Nobody said it was easy. I’m currently 38 years old, making my age closer to 50 than 20. (It’s so weird to read the previous sentence out loud). I’m very happily married to a wonderful woman, and I spend my free time in radically different ways than I did when I was in college in Ann Arbor, Michigan, and in my 20s as a single man in Los Angeles and on the road.

Dorm life at Michigan was unreal, to say the least. There were hundreds of young adults in my age group living on their own for the very first time ever. Doors to my peers’ rooms were often wide open, probably blasting Eiffel 65’s hit song “Blue (Da Ba Dee),” and weekend nights were often loud and vibrant arenas for fun, frolic, and at least three Nelly songs at a house party, fraternity party, or local bar (depending on how solid your fake Maryland ID was). We were all in this together as new students in a new city, and that shared experience created lifelong bonds and friendships.

When I first moved to Los Angeles, I knew three people (including my roommate who I moved out here with). In a similar fashion to college, I forced myself to socialize (not that it was too hard in such a vibrant and unfamiliar city) and to go out to group gatherings like University of Michigan alumni events, as many live rock shows as possible at one of the plethora of music venues in LA, and out to the bars and restaurants to ingratiate myself into the local community and sample all of Los Angeles’ diverse flavors for spirits and food. Most of my friends were fellow twenty-two year olds who, like me, had just graduated college and moved to a new city to start adulthood. It was a very fun time and I spent many a weeknight and weekend out into the night.

Almost eleven years after I moved to Los Angeles, I met my future wife Kelli, and we got married two years later. I had nine groomsmen, which admittedly was obscene, and eight of them were Long Island and Michigan friends that I had known prior to my move to LA. The ninth was my mom’s fiance’s son, making no one in my wedding party someone that I had met in Los Angeles, and most certainly no one that was in the “industry”.

I thought about this fact and realized that it’s quite hard to make sustainable connections as an adult. People often hang out with their co-workers (I worked alone from home), and with people that they knew beforehand (just one friend that I had made in my first year living in LA still lived in LA). Adulthood can get quite lonely for a number of reasons. We are not socializing for the majority of our weekdays with our peers anymore, and we are not all in the “same boat” anymore. Also, generally speaking, people also have substantially less energy in their thirties than what they used to have, and are by and large more fiscally responsible than they were in their twenties. Even if we don’t like to admit it, people truly do change, or, rather, “grow up.”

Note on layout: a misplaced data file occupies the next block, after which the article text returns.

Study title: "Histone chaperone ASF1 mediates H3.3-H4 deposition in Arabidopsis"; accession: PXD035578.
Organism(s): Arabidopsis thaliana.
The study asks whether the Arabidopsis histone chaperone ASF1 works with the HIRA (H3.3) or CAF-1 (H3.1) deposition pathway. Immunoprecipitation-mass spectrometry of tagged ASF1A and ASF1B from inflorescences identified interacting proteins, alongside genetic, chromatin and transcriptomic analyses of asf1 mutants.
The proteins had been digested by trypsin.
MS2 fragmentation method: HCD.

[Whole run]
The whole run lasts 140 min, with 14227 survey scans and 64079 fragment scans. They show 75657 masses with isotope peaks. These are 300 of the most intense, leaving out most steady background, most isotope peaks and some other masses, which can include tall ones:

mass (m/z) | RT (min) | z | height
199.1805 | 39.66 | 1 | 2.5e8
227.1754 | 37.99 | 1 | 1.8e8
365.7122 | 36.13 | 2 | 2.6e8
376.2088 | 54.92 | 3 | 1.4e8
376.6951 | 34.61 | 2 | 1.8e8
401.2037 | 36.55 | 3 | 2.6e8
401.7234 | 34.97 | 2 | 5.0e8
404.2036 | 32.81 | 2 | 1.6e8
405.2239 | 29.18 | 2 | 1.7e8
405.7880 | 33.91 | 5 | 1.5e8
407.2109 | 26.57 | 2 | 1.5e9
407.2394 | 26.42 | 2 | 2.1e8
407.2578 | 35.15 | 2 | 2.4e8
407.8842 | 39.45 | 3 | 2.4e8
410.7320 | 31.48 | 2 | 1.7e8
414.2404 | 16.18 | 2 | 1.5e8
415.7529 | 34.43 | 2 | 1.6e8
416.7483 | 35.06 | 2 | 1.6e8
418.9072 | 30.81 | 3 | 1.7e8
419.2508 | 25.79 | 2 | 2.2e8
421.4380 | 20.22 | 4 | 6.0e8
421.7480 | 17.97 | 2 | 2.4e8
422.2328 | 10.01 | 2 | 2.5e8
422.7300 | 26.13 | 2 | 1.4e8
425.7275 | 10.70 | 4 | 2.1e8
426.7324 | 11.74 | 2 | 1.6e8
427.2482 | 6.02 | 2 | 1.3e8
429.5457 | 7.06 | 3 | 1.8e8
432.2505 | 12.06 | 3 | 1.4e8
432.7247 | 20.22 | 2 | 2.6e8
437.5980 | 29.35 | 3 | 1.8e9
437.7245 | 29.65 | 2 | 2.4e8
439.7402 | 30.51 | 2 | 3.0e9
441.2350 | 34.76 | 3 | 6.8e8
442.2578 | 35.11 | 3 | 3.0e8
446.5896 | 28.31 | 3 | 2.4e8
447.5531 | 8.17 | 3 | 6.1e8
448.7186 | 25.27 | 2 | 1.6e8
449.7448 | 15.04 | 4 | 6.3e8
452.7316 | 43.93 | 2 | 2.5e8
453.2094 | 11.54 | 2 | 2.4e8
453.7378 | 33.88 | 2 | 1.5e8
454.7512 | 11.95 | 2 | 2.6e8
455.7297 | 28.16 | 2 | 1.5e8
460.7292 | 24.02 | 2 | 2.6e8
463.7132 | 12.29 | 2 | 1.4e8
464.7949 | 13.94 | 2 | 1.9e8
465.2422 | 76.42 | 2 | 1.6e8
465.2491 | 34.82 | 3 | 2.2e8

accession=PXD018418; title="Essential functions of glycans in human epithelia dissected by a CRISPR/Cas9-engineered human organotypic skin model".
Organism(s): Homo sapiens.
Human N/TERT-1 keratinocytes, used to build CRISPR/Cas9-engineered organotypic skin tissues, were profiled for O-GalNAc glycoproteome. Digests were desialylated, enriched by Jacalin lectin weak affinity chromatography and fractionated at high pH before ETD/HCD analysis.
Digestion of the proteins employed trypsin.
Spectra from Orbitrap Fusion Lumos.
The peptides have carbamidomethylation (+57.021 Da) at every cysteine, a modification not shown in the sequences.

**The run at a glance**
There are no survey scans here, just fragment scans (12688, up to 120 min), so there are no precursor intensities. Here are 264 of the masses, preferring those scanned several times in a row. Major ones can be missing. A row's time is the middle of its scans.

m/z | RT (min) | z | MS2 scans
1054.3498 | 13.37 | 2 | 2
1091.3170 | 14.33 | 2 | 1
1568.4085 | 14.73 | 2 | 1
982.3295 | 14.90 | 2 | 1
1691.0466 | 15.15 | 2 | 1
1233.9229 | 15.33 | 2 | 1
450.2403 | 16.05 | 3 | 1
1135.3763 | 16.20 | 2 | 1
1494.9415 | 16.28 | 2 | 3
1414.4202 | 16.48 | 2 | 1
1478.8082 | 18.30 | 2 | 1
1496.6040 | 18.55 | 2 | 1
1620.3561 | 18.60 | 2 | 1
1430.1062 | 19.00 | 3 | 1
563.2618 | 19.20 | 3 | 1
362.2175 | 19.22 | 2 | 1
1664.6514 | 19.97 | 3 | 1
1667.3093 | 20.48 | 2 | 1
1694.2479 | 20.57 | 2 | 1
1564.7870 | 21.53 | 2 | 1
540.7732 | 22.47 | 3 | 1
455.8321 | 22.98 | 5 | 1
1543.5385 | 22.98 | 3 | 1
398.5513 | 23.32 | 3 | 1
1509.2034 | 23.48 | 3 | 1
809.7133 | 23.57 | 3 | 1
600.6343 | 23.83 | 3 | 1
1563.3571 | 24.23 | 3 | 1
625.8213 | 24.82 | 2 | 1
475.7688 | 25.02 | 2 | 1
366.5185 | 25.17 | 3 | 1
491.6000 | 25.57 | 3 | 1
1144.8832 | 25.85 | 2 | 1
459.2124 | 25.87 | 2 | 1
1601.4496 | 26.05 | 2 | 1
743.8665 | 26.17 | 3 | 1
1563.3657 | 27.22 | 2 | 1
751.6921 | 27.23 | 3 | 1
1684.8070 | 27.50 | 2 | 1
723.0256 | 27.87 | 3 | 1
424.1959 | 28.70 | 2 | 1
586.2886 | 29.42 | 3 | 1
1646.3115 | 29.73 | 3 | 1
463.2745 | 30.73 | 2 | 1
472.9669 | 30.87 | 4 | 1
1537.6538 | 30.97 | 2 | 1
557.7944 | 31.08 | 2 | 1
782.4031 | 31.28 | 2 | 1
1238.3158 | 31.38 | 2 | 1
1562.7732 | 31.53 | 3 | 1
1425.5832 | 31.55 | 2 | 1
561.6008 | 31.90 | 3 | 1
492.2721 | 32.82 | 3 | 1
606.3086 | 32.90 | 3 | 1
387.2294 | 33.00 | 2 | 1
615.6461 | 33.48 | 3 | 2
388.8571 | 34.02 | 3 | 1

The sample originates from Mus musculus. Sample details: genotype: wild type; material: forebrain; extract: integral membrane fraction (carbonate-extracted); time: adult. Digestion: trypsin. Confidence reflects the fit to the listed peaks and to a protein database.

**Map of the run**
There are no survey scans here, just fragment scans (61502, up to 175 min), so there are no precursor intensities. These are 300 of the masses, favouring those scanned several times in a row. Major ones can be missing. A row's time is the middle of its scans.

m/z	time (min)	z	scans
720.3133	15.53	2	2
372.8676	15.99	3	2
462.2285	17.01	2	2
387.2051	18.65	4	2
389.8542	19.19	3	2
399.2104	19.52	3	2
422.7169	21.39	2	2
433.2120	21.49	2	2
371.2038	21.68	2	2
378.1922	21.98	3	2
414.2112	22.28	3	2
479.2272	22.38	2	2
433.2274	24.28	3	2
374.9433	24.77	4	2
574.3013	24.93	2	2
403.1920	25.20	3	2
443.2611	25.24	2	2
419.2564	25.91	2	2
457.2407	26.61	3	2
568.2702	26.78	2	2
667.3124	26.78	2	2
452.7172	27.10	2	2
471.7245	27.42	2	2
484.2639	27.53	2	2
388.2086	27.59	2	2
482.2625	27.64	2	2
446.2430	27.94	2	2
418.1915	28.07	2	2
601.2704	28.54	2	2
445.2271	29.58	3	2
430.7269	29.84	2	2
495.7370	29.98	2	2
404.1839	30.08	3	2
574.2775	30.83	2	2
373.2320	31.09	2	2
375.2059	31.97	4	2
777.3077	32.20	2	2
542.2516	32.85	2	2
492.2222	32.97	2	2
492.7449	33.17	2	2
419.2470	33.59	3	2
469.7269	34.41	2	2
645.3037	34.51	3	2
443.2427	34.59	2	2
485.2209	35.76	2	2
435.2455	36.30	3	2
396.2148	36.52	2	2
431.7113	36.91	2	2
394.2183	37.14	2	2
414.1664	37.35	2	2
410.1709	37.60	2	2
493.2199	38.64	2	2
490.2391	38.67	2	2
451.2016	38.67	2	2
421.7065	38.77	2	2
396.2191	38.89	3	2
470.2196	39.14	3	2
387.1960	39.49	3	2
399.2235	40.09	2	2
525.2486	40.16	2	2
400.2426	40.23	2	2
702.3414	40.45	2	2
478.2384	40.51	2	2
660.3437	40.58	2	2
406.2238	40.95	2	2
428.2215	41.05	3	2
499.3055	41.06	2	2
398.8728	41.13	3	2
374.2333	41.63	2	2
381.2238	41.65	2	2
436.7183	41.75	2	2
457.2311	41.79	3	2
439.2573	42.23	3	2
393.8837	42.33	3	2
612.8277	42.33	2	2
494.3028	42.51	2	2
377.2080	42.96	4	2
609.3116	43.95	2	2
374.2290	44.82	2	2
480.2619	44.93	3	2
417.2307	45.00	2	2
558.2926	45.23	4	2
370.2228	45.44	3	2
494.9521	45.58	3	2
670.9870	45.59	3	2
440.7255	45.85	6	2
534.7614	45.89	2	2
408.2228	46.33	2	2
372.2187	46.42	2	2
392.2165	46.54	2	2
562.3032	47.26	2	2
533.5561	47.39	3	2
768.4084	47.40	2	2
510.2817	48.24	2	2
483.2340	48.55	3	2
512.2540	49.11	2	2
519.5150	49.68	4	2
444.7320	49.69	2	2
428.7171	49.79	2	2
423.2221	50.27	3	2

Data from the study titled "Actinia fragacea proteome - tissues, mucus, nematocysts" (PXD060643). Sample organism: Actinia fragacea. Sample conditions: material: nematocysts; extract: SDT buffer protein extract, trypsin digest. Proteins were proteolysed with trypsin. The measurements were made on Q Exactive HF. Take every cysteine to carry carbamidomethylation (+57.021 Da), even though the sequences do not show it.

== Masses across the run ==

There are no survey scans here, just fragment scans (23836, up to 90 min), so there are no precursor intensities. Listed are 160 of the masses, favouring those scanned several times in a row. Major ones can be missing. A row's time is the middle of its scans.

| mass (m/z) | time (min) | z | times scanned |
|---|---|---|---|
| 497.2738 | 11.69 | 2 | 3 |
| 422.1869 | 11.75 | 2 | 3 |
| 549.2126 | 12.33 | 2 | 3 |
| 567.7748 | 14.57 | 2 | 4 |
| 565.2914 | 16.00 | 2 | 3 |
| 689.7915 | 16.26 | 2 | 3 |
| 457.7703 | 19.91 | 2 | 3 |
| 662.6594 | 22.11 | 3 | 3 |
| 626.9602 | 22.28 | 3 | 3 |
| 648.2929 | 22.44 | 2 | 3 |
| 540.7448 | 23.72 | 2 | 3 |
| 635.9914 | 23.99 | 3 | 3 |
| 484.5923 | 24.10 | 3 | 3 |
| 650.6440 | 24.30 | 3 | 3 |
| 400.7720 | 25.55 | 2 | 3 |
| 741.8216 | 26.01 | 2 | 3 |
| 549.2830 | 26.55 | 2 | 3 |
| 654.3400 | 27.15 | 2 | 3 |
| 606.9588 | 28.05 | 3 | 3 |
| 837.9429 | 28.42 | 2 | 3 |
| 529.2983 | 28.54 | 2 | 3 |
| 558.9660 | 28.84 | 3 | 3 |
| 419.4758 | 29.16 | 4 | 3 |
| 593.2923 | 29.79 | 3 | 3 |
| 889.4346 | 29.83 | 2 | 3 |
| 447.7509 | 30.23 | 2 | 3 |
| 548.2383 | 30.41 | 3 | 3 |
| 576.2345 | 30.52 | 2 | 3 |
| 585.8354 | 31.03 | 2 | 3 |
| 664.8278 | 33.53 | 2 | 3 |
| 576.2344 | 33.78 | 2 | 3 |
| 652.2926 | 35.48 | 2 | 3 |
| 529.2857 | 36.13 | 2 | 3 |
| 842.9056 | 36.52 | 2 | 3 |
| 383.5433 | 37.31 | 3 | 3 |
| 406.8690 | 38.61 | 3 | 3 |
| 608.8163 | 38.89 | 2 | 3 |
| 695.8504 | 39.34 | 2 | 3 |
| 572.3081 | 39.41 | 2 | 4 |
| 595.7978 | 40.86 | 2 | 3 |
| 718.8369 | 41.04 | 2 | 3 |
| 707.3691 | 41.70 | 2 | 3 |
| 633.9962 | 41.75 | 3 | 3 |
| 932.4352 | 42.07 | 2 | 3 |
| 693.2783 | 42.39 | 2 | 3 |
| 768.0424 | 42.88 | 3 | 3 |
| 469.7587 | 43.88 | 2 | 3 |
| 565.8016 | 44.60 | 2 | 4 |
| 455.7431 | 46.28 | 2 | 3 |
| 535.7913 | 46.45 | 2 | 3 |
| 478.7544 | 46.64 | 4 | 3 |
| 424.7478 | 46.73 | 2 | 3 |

In my household, it’s a big week as a married guy if I go out on a “school night” (yes, I still use that term and I’ve been out of school for sixteen years and counting). Kelli and I do so together sparingly or on special occasions Monday-Thursday. Weekend nights I am home way earlier than I was in my 20s. Usually at least one weekend night is spent on the couch. Most weeknights, I watch reality dating shows with my wife, and we are both in bed by around 9:30pm, or 10:00 pm if we’re feeling dangerous. We also co-parent a dog, so unless she’s at her grandparents’ house (my in-laws), we aren’t even gone from the house for an extended amount of time.

Here’s the thing about all of this, and it may not sound like such: I love it. I love that I have a significant other that I don’t have to constantly be out and about with. I need significantly more coffee/sleep now than I did when I was younger, as my work schedule is quite exhausting, and it’s beautiful to have a life partner that I can just do nothing with. Sure I miss having a packed social schedule like I used to have when I was much younger, and I also admittedly miss the sense of community that I used to have with my peers, but seeing close friends less frequently makes each time that much more special. It’s true: now it’s a freaking event with a calendar invite! I also love that I have way less more peripheral people in my life and way more substantive love in my life.

Nobody said it was easy, but I guess this is growing up.